Especially if you don’t have much camping experience, you might have your fears about getting lost in the woods, with no phone signal or map, as the sun goes down. The good news is that since the UK is densely populated, you’re never too far from civilisation, and with some planning, this fear shouldn’t hold you back from experiencing camping in the wild.
To make sure you don’t get lost, it’s a good idea to learn to read a map and use it with a compass. You should not rely on having 4G on your phone and while you can download trail maps and instructions onto your phone, you should have a plan in place in case you run out of battery. Having a portable charger with you is highly advisable - we recommend getting a solar-powered one so you can recharge on the go even on longer trips.
Because water is heavy to carry, it’s best to choose your camping spot near a freshwater source. To make sure you won’t get sick from drinking this water, check there are no animal droppings or carcasses on the banks and run the water through a filter or boil it before drinking.
You should also make sure you go to the bathroom a good 50 metres away from any nearby water sources. Bury your “business” about 15cm deep to allow it to biodegrade naturally. Unfortunately, you can’t do the same with toilet paper, so pack this in a resealable bag to take back with you with the rest of your rubbish.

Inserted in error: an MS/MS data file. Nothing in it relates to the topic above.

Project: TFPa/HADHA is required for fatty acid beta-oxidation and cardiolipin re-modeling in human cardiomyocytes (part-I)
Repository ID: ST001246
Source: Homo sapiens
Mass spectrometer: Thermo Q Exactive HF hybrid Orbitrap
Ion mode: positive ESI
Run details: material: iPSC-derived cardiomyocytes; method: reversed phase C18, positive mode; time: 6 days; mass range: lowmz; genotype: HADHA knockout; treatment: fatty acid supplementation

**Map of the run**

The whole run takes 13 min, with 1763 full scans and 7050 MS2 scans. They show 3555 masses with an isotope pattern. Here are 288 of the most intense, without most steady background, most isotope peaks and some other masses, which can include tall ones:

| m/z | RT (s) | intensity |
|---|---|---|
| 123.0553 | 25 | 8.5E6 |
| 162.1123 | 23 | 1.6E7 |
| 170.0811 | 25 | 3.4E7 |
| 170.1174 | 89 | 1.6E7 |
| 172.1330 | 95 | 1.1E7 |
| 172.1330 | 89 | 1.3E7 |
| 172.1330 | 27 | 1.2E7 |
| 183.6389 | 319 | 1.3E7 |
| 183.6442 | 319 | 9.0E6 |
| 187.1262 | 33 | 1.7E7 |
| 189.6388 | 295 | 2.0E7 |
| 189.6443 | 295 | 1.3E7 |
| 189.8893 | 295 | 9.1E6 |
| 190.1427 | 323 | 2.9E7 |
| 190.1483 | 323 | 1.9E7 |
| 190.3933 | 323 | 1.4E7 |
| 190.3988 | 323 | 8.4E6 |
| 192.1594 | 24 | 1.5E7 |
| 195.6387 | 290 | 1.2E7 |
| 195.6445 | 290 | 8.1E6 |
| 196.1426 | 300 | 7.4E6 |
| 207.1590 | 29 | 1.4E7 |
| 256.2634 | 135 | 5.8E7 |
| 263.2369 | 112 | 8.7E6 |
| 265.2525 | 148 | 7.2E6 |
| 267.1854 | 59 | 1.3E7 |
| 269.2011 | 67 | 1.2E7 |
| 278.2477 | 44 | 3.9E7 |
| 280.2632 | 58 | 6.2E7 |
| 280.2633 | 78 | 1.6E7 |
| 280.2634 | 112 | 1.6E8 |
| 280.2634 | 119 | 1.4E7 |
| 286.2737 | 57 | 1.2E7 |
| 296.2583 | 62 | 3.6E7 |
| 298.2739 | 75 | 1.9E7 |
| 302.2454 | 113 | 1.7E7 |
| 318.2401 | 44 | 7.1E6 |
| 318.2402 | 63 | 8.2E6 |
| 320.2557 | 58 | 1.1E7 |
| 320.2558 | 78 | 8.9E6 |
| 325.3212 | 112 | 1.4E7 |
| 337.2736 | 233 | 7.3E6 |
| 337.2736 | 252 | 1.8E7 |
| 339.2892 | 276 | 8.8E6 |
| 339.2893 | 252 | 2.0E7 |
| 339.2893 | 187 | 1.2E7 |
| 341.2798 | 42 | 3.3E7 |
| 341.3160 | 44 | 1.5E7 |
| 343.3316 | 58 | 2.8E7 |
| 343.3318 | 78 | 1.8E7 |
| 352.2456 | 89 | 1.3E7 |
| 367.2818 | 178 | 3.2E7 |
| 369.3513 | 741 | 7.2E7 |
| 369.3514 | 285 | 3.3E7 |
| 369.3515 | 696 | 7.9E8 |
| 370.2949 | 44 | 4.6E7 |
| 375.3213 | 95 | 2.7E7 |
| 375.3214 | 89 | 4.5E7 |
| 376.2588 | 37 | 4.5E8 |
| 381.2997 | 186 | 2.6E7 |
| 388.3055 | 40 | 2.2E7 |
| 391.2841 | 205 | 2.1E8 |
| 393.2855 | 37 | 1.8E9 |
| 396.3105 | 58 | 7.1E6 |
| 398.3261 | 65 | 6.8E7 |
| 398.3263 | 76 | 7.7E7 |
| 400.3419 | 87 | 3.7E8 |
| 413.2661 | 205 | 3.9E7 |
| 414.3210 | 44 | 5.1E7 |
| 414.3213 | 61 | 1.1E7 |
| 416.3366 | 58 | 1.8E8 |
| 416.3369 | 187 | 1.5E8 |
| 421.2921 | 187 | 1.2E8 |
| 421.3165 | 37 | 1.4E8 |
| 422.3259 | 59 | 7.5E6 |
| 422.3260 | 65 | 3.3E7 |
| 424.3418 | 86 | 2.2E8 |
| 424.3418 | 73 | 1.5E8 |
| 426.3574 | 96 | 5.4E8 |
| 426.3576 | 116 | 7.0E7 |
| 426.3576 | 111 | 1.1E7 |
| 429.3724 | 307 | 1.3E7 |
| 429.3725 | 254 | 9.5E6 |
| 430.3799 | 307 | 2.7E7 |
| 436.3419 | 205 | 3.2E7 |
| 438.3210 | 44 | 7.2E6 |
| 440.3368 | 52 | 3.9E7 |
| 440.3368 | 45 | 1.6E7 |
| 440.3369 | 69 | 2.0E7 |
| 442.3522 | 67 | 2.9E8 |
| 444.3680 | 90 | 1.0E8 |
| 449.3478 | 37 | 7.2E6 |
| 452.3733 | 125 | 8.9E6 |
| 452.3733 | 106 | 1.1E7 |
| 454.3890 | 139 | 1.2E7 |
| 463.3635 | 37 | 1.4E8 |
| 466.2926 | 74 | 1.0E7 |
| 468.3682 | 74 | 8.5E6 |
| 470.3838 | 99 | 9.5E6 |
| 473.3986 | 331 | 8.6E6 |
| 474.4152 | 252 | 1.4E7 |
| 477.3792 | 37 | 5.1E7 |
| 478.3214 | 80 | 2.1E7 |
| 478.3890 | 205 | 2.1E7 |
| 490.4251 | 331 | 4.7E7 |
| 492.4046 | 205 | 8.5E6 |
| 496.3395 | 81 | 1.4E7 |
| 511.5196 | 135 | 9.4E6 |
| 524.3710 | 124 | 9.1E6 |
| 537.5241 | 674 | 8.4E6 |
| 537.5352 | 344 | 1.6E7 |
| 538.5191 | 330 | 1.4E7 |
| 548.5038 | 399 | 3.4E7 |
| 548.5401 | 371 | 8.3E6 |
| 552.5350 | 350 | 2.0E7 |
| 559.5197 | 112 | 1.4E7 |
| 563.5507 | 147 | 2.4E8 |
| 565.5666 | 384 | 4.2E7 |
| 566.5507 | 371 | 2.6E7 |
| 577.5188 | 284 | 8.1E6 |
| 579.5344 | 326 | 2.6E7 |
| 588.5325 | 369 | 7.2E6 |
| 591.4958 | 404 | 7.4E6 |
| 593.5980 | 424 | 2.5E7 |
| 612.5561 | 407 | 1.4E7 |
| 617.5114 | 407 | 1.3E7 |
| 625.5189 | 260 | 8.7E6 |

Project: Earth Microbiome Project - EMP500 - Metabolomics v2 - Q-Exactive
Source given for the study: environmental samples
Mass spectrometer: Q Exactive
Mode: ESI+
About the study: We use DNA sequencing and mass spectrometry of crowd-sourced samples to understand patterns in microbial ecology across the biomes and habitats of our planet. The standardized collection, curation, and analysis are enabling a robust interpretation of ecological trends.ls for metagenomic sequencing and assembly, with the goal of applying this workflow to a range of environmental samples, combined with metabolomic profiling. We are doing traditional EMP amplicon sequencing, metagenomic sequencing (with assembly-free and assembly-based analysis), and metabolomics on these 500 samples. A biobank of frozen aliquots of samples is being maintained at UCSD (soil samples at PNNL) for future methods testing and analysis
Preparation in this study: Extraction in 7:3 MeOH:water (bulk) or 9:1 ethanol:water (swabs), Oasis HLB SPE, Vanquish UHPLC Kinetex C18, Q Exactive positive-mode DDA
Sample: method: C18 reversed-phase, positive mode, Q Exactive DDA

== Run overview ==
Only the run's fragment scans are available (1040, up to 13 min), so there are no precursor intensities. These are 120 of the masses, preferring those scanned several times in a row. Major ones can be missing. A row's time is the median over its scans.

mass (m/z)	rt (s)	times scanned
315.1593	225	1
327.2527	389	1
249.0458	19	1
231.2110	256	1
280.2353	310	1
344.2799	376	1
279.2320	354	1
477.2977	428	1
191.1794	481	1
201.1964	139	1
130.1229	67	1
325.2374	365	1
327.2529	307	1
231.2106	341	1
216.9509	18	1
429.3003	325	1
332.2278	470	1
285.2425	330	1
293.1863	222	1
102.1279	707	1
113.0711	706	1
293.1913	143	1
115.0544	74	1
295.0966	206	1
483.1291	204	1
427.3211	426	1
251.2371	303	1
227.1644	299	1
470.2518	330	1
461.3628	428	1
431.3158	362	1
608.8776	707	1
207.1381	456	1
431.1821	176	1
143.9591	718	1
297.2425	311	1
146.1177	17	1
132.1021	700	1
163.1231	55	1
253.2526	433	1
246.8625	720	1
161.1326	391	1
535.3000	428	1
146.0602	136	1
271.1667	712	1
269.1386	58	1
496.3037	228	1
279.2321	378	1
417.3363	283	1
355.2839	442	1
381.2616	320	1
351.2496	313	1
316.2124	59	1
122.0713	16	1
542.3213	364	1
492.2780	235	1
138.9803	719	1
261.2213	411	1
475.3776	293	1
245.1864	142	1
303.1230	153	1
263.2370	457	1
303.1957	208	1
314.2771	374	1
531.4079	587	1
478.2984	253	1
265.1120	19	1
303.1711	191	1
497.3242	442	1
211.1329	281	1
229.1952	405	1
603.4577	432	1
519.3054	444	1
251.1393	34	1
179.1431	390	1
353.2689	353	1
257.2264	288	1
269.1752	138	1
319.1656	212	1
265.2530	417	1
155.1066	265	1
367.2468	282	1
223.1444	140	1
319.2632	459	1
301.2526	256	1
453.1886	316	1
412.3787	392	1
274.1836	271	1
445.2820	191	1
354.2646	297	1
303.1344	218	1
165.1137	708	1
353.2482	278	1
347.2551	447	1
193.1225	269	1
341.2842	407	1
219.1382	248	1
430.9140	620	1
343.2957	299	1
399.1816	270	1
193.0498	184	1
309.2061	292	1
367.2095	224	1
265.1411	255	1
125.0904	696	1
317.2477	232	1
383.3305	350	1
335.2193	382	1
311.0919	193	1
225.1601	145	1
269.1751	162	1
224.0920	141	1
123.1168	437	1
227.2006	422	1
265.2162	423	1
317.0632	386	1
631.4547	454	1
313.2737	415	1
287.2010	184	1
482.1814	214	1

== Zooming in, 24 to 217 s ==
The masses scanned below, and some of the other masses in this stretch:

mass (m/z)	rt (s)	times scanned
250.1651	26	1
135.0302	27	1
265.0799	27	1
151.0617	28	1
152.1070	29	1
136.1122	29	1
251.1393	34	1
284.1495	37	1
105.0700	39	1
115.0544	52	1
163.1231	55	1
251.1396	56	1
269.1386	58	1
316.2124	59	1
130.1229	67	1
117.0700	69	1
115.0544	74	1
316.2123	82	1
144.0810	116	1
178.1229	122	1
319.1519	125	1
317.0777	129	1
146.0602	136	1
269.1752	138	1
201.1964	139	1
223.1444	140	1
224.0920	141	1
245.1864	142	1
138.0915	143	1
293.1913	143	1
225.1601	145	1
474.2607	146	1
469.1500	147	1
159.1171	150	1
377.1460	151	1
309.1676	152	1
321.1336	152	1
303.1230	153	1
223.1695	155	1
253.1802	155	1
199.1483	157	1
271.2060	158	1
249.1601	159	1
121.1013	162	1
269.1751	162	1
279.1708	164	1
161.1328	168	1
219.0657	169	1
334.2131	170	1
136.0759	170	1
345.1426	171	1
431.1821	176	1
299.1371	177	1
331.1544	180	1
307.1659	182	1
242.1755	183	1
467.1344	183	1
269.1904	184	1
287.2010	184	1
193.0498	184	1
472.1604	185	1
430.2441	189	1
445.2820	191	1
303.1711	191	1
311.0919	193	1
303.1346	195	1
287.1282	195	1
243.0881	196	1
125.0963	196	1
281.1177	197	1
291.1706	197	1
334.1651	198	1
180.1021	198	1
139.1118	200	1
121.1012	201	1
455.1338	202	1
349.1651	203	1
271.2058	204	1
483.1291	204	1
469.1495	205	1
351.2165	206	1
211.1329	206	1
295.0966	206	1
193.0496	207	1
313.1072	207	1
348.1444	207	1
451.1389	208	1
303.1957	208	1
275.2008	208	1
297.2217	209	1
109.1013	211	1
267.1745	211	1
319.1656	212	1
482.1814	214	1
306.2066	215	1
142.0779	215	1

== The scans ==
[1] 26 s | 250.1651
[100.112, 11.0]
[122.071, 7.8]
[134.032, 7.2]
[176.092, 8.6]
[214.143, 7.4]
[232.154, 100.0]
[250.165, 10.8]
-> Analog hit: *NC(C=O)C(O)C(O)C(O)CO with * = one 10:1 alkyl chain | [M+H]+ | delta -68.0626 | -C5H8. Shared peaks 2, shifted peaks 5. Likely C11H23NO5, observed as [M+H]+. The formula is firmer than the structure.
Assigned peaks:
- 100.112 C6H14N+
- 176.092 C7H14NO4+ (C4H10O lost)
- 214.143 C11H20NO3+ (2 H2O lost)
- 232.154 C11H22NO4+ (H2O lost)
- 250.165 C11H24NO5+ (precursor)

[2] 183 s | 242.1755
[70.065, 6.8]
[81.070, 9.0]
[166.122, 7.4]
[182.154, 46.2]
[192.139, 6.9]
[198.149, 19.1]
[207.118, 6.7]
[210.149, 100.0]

You should also pack some basic first aid items just in case. For ideas on what to include in your first aid kit, read our guide to camping safety. Bug repellent is also a good addition to your bag to ward off midges if you’re headed for the Highlands or camping near a body of water. If you have a camping stove with you or have permission to build a fire and know how to do so safely, you should also pack waterproof matches or a fire steel and striker.
If you’re interested in wild camping, we say go for it! By doing your research beforehand, you can enjoy the great outdoors like never before and truly feel like Bear Grylls. Wild camping can be a very empowering experience, allowing you to prove to yourself how resourceful and resilient you can be. Plus, the views are great!